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Ministers mull ideas in drive to promote green heat for buildings

The UK Government is rethinking its subsidy for green energy in the form of heat and calling for ideas on how to replace it. Calum Innes reports.

The lockdown strained public coffers and there are more calls than normal on public money. So it’s no surprise ministers wish to drop another subsidy after ending the Feed-in Tariff for green electricity sources such as solar PV. 

Attempts to limit greenhouse gas emissions often focus on transport, but it’s worth remembering you don’t have to be on the move to pump out CO2. Heating homes, businesses and industry is responsible for a third of the UK’s greenhouse gas emissions, and decarbonisation of heat is a big challenge in meeting UK climate targets.

Buildings contribute some 40% of the UK’s total carbon footprint, according to the Green Building Council. Heating alone accounts for 10% of the UK’s carbon footprint and homes are more significant than all other building types put together. The Department for Business, Energy and Industrial Strategy has been seeking views on options for the future support for low carbon heat, beyond the Renewable Heat Incentive (RHI), which is due to end for non-domestic use on 31 March 2021 while the subsidy for householders has been extended a further year. 

A BEIS consultation sets out proposals for

  • a Green Gas Support Scheme (GGSS) – increasing the proportion of green gas in the grid through support for biomethane injection,
  • a Clean Heat Grant – support for heat pumps and biomass through an upfront capital grant to help address the barrier of upfront cost, and
  • budget control and financial management of the spending proposals for green gas and buildings technologies.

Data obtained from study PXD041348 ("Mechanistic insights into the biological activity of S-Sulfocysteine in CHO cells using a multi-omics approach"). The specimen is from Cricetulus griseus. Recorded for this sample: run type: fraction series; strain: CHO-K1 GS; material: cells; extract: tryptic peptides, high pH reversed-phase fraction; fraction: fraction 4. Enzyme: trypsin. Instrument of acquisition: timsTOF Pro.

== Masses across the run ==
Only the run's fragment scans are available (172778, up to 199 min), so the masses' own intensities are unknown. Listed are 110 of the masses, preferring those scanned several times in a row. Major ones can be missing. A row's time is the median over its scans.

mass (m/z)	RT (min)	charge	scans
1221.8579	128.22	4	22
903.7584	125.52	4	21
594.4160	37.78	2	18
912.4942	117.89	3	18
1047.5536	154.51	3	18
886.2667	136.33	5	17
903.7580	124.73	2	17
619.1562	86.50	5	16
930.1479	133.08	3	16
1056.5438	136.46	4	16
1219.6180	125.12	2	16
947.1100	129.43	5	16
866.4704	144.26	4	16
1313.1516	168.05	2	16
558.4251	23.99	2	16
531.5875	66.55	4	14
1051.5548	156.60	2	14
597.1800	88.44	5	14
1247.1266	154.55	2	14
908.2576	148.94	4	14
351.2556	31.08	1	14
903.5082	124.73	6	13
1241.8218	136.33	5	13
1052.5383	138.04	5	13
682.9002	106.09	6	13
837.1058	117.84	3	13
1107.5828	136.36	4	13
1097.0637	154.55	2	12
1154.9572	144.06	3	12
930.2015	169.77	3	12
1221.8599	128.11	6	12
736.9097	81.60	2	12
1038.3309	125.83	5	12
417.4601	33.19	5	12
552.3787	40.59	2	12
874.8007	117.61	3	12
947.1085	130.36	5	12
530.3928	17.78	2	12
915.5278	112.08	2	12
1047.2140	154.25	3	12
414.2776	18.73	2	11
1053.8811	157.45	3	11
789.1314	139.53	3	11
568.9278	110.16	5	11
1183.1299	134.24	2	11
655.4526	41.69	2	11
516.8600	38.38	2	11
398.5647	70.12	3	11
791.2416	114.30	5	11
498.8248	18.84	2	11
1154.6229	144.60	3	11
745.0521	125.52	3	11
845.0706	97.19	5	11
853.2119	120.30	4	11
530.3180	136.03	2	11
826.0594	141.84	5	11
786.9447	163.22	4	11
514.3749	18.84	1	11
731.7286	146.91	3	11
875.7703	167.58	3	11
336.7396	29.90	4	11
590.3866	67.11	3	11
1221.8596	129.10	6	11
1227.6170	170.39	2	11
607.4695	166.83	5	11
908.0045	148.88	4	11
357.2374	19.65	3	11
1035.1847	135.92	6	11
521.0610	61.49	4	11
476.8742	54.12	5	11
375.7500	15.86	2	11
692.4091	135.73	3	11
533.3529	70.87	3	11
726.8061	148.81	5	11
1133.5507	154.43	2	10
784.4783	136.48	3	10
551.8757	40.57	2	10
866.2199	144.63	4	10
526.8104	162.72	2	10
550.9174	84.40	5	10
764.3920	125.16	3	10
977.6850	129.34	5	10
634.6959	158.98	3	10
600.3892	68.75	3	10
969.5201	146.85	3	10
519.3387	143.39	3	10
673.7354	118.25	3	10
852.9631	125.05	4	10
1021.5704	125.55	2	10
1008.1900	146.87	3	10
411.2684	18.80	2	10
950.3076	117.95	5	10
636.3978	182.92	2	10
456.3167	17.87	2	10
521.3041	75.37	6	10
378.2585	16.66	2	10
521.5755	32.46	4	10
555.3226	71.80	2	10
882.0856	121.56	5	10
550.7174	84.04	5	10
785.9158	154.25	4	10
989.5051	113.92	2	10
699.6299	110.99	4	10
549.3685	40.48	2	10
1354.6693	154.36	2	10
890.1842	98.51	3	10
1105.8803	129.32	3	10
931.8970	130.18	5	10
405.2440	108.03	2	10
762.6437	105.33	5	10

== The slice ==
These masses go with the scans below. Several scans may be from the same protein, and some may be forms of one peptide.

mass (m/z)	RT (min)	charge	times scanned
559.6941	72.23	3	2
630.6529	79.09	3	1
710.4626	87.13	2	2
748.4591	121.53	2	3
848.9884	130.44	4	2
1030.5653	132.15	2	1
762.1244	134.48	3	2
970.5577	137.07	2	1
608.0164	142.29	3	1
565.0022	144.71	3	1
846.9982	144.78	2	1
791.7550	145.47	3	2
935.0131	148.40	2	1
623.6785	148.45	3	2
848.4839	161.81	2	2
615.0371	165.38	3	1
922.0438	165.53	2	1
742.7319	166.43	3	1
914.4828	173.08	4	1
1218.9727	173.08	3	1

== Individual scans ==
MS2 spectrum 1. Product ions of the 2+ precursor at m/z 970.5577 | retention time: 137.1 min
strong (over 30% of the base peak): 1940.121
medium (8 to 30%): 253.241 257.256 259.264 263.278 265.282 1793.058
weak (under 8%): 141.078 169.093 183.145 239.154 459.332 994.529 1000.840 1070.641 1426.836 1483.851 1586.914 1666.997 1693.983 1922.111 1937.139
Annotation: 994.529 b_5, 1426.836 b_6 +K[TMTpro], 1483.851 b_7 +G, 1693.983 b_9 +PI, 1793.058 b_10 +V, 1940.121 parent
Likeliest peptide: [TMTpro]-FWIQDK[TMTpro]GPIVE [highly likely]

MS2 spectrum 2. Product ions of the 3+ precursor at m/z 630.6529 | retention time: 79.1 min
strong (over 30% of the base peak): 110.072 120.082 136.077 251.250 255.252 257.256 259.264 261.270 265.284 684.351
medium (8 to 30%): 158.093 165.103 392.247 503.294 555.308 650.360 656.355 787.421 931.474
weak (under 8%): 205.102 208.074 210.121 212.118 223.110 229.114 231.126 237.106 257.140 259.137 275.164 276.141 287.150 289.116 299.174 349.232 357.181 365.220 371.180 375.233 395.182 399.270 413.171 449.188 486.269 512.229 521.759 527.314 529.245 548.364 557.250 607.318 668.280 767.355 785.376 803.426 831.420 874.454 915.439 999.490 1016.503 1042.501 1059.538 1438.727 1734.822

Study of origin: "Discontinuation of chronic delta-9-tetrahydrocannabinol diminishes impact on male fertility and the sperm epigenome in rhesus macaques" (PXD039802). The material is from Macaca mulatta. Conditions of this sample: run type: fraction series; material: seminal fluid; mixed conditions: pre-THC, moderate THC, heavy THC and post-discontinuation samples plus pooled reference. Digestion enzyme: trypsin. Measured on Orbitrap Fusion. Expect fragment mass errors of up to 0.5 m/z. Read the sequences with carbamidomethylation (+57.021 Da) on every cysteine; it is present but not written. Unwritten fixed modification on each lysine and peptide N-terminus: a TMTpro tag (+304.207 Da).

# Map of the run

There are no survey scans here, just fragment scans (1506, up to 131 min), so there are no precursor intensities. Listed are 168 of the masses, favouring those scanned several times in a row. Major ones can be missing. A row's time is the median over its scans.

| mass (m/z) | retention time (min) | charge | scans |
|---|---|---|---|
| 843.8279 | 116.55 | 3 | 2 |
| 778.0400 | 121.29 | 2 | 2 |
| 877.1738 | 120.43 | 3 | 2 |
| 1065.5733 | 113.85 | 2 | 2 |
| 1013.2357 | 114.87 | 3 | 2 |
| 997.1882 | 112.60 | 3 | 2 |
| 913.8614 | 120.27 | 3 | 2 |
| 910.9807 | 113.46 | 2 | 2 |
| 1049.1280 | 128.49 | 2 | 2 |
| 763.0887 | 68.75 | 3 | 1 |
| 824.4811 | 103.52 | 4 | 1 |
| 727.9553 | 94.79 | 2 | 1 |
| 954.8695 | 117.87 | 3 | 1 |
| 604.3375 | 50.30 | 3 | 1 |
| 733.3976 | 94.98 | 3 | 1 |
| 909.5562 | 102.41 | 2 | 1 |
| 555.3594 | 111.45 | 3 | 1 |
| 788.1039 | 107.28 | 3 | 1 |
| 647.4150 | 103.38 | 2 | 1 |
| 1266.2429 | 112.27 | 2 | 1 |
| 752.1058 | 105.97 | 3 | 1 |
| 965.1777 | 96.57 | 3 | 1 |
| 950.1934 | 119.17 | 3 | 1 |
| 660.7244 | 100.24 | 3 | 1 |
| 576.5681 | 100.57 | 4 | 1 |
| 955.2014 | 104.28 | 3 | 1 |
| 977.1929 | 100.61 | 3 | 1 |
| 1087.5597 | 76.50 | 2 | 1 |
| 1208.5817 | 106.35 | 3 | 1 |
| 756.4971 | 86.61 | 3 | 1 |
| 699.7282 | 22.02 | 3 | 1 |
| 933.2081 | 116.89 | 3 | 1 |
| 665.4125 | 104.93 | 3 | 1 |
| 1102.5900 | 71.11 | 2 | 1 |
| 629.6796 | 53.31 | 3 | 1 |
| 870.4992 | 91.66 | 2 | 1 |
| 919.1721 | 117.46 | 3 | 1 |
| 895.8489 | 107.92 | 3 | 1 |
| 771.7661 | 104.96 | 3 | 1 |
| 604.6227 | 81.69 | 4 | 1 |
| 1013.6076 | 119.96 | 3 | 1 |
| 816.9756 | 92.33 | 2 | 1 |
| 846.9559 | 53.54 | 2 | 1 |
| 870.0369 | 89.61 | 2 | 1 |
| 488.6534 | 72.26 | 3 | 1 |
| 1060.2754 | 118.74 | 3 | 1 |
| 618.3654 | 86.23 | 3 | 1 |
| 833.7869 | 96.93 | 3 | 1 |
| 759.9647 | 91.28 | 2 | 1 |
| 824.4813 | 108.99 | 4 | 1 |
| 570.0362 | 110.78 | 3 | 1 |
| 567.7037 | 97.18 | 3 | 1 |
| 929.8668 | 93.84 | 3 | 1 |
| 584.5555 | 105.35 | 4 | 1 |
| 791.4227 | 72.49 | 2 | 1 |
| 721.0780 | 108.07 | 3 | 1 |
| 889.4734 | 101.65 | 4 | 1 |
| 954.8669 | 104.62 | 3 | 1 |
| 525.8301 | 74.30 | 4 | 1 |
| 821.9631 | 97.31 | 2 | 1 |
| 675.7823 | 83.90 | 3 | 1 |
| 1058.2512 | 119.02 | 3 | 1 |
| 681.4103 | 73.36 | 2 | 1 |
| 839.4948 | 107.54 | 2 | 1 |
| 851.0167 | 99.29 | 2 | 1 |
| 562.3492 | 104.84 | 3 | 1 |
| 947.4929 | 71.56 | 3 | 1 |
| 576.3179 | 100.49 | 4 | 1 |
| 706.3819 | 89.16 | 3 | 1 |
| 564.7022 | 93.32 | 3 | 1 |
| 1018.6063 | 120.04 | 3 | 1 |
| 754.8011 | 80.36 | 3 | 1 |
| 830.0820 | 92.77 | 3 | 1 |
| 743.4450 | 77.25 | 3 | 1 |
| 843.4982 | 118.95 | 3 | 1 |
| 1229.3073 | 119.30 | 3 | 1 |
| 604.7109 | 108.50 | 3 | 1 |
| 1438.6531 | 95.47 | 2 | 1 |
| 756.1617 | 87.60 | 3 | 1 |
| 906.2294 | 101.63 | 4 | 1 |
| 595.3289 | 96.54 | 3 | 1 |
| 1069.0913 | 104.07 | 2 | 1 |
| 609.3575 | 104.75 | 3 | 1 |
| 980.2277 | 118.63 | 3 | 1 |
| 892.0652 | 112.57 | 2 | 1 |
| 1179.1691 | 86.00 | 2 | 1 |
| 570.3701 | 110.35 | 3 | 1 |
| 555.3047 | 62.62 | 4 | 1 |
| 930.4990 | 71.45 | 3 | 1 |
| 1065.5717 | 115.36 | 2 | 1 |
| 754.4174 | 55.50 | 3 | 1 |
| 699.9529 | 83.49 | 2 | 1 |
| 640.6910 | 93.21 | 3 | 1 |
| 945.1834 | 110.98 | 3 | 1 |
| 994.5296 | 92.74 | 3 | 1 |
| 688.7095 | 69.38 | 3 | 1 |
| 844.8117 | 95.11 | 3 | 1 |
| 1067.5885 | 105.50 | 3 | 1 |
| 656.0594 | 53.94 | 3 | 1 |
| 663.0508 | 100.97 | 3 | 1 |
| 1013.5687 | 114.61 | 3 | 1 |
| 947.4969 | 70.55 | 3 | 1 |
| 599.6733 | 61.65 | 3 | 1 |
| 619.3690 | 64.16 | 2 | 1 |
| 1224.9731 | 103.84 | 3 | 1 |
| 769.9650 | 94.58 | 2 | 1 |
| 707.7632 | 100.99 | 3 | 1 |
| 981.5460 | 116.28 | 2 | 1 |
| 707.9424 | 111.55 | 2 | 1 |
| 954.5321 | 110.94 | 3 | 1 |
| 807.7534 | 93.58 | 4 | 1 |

The ministry has also published consultations on non-domestic RHI to ensuring a sustainable scheme and an outline of changes to RHI schemes. BEIS is working with devolved administrations to implement the proposals across Great Britain.

The Government has traditionally adopted a carrot and stick approach, such as combining subsidies encouraging investment in decarbonising technologies with prohibitive rules such as banning the installation of non-condensing boilers from 2005 and indeed the Chancellor’s recent announcement to ban gas heating in newbuild homes by 2025. 

Electricity generation has been cleaned up substantially in recent years with the move from coal to renewable energy such as onand offshore wind and the continued use of nuclear. But the decarbonisation of heat has stalled badly. The take-up on carbonising technologies, namely biomass boilers, has been much greater than the response for non-carbonising heat pumps methods such as air-source and groundsource heat pumps and solar thermal. 

Galbraith maintains a watchful eye on the correlation between energy efficiency and value in relation to domestic property, and the relationship continues to be more opaque than common sense would dictate.

The firm commissioned research on this topic more than a decade ago and at that time we appeared to be on the cusp of energy efficiency being a measurable factor impacting upon value. However, despite the driver of Energy Performance Certificates, other factors appear to maintain a higher weighting. Government needs to take more radical action with both ‘carrots’ and ‘sticks’.

As noted, we have seen a significant uptake in small scale biomass boilers; however, heat pumps, which offer vastly better green credentials, appear to remain the favoured technology of the environmentally conscious rather than the masses. The Government must act to change this position and actively encourage renewable heat if it is to have any prospect of fulfilling its climate change aspirations.

Removing the RHI for domestic and commercial heating, without a similar or better replacement, can only discourage investment in clean heat, whatever the rules say. 

This consultation closed in July and BEIS is expected to publish its report in due course.